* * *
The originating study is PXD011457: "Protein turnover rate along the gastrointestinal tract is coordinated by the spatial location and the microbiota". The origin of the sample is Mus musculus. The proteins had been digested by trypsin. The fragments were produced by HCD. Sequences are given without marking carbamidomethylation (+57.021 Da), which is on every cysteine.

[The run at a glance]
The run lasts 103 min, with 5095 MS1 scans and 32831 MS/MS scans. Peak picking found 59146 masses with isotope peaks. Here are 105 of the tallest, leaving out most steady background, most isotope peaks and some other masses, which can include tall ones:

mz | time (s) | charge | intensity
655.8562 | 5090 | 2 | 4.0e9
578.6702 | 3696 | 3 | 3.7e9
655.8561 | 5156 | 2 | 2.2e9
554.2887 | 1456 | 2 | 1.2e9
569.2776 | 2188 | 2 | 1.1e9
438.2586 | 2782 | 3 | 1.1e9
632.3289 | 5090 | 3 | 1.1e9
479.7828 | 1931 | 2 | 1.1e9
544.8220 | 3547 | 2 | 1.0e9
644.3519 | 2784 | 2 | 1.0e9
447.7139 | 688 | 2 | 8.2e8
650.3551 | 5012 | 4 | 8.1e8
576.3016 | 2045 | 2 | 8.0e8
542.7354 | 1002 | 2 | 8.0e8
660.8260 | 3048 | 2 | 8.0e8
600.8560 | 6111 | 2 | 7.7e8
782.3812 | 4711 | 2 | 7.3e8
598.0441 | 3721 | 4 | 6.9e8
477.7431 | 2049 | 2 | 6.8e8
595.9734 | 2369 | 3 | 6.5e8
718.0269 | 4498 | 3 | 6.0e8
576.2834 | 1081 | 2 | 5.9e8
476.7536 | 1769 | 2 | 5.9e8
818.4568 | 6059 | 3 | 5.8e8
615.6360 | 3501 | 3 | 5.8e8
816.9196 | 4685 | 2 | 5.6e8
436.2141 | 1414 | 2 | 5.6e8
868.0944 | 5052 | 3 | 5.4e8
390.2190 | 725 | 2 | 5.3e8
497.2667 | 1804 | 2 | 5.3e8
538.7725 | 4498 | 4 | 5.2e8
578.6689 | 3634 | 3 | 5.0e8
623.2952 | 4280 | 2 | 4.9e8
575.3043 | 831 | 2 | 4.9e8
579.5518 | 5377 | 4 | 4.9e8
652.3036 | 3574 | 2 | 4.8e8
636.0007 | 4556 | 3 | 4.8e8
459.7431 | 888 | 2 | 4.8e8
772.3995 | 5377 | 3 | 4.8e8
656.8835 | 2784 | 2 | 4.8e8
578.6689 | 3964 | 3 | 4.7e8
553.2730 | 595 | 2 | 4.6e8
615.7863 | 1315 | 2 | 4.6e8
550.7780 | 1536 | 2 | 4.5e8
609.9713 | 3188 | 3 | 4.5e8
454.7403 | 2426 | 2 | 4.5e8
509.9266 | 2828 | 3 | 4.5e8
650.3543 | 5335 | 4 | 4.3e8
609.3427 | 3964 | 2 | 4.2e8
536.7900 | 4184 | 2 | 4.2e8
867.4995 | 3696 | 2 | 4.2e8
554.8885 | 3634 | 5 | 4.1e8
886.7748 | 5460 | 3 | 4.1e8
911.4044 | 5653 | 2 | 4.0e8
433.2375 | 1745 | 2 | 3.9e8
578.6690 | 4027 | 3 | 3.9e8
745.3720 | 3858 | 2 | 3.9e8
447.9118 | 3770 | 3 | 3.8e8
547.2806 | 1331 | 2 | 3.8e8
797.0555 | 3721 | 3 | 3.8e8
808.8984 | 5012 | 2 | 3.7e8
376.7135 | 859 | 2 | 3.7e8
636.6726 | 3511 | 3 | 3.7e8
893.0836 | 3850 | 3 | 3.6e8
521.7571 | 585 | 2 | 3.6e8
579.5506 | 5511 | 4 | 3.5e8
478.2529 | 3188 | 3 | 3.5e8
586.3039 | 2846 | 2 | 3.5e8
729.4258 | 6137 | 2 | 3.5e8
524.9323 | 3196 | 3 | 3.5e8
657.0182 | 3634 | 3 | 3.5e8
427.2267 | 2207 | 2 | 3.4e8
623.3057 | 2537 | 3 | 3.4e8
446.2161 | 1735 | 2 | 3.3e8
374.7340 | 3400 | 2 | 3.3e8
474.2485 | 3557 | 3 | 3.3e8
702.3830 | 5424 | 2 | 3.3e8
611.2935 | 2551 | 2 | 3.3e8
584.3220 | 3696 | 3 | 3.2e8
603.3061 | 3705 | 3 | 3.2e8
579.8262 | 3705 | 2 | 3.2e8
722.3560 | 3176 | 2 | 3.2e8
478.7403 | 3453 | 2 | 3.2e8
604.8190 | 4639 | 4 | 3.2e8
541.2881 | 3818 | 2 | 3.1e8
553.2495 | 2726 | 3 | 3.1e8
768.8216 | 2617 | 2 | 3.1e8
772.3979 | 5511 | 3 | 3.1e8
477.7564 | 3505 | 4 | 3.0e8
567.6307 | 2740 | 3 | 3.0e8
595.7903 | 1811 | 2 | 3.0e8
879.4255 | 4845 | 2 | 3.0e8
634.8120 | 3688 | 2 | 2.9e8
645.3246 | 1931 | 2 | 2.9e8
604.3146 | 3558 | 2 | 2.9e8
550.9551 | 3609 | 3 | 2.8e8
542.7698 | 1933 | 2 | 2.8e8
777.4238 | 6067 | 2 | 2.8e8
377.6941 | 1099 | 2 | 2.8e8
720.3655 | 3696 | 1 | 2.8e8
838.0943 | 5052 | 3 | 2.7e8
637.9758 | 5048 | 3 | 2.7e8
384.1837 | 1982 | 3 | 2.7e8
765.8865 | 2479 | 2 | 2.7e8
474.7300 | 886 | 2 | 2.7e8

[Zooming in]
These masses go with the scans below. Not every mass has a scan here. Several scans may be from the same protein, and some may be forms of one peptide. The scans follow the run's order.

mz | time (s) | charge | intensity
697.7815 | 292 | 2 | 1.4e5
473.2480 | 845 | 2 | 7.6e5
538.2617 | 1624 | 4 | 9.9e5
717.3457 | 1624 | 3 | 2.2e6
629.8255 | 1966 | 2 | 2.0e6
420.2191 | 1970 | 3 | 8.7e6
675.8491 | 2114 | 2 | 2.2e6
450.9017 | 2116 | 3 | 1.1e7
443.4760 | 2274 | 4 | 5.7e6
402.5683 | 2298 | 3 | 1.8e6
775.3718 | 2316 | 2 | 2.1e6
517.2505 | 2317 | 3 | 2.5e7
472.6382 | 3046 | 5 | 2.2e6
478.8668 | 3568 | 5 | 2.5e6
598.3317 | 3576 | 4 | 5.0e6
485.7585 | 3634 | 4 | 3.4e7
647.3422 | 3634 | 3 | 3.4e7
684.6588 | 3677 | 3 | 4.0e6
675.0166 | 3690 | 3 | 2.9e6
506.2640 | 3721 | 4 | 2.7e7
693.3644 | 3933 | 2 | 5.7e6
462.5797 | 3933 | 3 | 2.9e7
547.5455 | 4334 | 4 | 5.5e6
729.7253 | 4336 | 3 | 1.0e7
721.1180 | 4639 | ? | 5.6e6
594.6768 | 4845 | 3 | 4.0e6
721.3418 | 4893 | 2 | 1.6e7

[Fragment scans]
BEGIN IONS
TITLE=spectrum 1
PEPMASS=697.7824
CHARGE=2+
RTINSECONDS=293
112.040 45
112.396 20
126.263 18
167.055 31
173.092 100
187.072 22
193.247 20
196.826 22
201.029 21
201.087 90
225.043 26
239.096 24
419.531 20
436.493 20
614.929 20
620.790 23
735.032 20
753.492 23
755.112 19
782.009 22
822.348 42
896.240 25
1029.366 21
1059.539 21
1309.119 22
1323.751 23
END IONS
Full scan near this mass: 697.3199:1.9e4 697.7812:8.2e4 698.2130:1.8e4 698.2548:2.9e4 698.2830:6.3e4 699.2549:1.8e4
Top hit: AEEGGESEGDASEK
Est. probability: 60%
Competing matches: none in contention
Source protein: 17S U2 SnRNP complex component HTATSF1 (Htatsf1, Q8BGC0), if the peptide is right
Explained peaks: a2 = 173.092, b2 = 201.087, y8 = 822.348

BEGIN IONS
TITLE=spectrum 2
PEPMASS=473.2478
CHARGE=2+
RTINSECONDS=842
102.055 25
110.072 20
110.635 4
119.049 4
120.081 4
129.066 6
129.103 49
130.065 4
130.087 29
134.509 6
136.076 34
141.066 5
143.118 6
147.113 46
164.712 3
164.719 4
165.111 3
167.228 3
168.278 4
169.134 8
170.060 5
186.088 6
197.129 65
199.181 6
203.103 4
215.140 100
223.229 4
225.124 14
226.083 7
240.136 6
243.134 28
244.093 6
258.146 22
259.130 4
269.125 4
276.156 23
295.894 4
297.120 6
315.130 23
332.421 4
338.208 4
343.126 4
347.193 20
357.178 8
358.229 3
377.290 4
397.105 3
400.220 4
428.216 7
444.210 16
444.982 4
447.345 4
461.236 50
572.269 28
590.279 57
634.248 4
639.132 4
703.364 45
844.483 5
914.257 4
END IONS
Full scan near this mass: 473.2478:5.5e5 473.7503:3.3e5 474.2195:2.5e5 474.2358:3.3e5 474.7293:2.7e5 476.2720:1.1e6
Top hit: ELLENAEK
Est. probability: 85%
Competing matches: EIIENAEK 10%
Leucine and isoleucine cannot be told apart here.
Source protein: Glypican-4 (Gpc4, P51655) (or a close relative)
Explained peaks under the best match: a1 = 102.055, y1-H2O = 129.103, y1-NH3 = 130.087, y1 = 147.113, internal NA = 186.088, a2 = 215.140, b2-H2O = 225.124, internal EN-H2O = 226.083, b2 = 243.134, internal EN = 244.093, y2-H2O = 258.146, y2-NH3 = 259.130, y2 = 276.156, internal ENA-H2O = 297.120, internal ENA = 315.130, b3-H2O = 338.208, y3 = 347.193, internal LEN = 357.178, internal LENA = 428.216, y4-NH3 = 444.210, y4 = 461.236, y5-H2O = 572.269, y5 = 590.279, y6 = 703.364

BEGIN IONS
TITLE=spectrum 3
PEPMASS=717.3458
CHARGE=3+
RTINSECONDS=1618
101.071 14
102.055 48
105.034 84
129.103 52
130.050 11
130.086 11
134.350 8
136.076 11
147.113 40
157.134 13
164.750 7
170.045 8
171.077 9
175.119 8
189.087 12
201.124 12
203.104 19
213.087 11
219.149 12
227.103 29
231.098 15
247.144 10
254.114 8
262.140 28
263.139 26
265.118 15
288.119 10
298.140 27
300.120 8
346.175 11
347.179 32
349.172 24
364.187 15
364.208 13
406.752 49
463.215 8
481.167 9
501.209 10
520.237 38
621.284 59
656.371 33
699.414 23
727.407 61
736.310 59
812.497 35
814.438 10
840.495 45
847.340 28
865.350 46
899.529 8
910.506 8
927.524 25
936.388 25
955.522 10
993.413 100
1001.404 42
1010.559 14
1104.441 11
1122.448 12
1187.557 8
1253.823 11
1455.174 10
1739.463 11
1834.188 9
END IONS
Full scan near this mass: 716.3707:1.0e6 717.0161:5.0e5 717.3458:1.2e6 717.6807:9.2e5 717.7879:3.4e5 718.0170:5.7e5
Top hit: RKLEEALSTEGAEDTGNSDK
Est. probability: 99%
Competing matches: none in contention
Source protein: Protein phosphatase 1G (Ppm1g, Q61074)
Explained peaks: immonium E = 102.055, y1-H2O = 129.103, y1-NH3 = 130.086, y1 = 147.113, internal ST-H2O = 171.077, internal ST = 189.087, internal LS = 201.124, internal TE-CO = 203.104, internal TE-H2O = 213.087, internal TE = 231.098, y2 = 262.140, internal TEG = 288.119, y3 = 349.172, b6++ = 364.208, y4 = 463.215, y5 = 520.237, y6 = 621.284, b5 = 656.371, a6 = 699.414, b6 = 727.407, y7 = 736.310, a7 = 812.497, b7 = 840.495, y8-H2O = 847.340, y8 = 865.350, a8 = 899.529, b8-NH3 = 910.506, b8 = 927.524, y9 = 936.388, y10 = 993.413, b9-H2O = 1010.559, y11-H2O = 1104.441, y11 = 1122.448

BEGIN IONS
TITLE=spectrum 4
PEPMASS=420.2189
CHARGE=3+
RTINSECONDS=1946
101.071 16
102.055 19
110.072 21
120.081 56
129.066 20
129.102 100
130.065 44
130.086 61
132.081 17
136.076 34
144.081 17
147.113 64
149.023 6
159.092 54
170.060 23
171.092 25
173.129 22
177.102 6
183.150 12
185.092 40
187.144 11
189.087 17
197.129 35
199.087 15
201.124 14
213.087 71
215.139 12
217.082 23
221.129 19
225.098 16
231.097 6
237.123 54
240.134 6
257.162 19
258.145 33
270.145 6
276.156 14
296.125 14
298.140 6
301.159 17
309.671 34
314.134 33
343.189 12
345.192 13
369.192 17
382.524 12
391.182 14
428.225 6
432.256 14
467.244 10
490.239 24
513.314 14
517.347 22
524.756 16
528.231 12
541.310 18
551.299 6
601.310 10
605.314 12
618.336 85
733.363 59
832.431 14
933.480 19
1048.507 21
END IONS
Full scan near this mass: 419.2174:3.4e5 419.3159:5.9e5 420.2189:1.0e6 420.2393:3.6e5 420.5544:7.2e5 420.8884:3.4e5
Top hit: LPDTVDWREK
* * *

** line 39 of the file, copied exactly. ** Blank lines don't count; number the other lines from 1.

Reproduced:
579.5518 | 5377 | 4 | 4.9e8